"This is the portal of entry that individual cancer cells use to enter the blood vessels," Bronsther said. "Once they've used this portal to enter the blood vessels surrounding these cancers, the potential for metastatic disease arises." After Condeelis identified these tumor microenvironment features in rodents, Joan Jones, a pathologist now at Albert Einstein and Condeelis' wife, figured out a way to identify these portals in humans using unique stains for the three cell types while she was at Weill Cornell Medical College.
Jones, Condeelis, and Gertler are all on MetaStat's scientific board. In a paper published last year in the Journal of the National Cancer Institute, the three researchers and others described using a tumor microenvironment of metastasis, or TMEM score, to predict the risk of distant metastasis in ER-positive, HER2-negative breast cancer patients. This is the score that underlies the MetaSite Breast cancer test.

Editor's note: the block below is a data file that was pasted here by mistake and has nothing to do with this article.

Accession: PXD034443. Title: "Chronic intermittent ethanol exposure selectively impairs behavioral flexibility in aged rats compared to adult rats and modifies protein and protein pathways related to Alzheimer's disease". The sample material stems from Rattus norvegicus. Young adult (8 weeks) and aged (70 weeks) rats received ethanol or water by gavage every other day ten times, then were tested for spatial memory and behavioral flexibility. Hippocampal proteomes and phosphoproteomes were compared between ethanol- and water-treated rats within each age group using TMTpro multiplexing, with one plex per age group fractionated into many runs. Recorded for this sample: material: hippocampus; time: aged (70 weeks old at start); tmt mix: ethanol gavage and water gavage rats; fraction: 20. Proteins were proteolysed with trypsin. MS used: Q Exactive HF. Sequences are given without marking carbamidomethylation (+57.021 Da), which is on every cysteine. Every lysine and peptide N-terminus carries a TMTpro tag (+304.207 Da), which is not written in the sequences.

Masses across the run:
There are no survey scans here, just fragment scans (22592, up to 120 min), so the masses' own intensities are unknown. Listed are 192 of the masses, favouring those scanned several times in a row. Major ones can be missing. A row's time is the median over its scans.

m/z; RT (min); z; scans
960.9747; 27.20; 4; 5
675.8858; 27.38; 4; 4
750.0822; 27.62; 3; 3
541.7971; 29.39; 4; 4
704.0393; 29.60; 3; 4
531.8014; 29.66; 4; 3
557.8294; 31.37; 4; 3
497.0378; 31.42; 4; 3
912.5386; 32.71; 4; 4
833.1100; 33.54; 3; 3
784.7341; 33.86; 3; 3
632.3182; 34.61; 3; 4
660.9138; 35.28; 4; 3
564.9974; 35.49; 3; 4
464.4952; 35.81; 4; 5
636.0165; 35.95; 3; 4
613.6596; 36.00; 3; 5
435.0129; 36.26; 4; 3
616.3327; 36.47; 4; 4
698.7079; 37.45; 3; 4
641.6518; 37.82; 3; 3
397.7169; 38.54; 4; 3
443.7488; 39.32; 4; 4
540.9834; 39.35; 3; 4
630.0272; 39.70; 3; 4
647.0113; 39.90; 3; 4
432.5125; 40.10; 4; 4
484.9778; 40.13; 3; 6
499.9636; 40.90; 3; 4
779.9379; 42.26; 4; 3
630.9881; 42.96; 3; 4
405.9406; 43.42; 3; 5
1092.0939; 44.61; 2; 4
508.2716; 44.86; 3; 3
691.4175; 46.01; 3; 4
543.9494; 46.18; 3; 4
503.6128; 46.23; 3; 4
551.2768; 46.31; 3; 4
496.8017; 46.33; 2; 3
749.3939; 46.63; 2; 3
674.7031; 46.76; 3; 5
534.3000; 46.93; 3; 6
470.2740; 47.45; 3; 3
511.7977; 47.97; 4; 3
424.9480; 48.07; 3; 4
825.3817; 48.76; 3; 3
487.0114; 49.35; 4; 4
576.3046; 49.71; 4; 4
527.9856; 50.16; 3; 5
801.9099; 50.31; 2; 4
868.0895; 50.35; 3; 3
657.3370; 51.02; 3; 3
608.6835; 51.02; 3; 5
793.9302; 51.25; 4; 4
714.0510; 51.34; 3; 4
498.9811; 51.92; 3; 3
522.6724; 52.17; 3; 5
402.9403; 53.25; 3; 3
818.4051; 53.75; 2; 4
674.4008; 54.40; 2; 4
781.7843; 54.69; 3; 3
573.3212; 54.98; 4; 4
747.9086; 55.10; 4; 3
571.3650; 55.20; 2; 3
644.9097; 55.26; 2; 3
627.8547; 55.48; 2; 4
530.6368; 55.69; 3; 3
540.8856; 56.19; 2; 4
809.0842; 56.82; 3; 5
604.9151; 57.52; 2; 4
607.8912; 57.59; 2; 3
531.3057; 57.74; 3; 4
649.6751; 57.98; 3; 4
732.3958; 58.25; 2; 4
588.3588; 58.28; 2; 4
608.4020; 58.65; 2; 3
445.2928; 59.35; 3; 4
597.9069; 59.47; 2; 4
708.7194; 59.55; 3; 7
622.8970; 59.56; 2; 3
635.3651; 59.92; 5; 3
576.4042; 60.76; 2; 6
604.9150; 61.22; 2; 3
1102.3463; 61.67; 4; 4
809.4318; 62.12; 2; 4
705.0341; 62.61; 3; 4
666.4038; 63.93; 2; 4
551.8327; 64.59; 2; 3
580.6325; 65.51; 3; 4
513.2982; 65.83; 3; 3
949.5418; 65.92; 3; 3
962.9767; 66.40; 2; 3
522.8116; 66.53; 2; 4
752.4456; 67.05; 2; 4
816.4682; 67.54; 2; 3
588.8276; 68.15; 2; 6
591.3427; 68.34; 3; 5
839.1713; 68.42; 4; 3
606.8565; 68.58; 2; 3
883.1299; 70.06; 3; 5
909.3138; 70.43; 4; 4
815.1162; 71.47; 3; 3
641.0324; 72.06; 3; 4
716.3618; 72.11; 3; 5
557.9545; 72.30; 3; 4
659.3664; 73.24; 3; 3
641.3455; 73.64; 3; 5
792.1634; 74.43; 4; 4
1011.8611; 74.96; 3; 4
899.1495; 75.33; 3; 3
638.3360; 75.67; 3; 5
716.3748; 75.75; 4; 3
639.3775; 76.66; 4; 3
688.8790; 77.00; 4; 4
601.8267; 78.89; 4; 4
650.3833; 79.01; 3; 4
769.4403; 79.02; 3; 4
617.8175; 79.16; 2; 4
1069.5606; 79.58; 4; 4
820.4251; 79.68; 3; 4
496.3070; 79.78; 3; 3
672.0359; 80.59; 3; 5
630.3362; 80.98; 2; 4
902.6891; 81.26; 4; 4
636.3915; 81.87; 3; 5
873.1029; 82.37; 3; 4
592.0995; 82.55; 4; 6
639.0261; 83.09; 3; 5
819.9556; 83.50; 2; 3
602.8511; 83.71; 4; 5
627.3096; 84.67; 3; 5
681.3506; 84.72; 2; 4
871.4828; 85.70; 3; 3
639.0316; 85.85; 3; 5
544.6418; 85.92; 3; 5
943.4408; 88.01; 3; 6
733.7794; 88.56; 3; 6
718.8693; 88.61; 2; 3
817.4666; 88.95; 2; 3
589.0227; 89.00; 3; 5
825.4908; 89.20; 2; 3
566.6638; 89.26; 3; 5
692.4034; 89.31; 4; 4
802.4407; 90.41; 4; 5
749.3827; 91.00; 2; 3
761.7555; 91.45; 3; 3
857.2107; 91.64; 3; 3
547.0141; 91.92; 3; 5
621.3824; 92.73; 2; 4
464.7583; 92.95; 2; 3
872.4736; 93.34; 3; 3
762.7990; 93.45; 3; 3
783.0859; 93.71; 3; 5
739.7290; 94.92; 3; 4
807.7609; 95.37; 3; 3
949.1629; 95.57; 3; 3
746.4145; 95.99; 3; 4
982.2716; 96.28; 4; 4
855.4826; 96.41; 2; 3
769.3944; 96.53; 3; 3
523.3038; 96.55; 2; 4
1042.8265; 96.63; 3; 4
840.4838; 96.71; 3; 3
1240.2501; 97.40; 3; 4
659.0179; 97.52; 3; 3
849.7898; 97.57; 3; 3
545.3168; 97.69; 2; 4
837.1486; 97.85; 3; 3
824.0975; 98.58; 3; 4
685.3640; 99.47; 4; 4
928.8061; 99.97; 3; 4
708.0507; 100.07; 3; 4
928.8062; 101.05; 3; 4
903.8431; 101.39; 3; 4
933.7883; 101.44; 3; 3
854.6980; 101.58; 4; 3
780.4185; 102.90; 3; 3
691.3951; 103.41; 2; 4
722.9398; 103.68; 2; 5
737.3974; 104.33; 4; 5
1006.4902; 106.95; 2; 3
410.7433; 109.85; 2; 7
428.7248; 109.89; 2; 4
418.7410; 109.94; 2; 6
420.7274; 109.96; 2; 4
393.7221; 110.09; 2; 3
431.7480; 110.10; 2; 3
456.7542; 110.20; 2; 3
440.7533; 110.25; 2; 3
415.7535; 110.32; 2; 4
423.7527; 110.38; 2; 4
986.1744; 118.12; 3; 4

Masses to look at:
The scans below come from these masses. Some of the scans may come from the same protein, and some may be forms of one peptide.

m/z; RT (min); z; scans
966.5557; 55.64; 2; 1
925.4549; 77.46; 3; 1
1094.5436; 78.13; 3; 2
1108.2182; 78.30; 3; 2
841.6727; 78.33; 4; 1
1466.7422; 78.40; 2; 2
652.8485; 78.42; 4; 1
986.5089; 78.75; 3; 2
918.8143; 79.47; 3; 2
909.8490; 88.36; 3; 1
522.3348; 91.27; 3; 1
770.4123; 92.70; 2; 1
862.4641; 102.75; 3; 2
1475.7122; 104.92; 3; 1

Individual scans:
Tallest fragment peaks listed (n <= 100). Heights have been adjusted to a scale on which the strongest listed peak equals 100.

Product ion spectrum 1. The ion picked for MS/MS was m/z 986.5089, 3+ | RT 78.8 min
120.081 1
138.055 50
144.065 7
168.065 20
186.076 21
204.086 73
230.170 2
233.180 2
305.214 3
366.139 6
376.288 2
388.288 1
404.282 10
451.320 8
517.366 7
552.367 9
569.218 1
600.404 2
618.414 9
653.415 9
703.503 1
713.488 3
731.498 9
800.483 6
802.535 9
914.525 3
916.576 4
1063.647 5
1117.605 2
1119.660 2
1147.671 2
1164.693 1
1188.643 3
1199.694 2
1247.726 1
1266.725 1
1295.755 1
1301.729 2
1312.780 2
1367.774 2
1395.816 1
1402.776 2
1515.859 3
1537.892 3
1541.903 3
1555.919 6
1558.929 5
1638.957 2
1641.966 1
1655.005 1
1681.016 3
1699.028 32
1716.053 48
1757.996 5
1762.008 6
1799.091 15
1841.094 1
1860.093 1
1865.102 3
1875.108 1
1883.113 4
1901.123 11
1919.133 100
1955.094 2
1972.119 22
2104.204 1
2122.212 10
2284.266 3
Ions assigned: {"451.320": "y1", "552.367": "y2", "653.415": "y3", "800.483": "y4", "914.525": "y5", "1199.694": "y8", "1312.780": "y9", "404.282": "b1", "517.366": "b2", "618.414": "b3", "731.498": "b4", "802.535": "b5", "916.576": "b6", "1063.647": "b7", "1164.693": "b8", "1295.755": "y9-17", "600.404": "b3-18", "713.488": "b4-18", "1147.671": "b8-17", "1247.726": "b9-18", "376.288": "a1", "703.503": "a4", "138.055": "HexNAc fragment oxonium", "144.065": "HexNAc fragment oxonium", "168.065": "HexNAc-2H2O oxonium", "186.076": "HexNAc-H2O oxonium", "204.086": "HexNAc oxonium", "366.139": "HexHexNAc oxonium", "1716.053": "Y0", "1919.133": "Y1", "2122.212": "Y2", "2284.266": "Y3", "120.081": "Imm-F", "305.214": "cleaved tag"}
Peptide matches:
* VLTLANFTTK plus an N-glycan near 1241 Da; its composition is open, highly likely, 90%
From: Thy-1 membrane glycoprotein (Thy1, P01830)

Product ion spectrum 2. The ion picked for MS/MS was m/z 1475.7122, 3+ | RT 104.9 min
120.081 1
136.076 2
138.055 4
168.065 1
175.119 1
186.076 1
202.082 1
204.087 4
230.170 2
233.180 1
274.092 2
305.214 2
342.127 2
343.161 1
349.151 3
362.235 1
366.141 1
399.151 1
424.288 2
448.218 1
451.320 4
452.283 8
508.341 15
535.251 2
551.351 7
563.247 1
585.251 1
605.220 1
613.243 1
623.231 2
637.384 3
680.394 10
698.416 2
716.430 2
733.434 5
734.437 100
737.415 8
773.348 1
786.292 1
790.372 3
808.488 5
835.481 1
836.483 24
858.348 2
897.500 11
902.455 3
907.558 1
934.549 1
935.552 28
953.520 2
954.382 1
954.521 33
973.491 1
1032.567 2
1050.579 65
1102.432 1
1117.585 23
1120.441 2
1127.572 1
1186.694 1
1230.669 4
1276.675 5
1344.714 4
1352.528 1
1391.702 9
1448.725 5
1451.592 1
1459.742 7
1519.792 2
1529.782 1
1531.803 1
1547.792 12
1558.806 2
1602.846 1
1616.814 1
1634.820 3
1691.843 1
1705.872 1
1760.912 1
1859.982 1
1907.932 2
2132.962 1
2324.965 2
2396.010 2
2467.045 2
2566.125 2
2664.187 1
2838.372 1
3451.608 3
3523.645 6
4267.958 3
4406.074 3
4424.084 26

The researchers conducted a case control study within a cohort of more than 3,700 patientswithin the Kaiser Permanente Northwest system who were diagnosed with invasive ductal breast carcinoma between 1980 and 2000 and followed through 2010. Using the TMEM score, researchers analyzed samples from more than 250 patients who had metastatic disease and matched controls. Using a composite of the TMEM score and clinical factors, researchers reported that patients deemed to be at low risk of metastasis had a 5.9 percent absolute risk of distant metastasis, medium-risk patients had a 14.1 percent risk of metastasis, and the high-risk group's risk was 30.3 percent.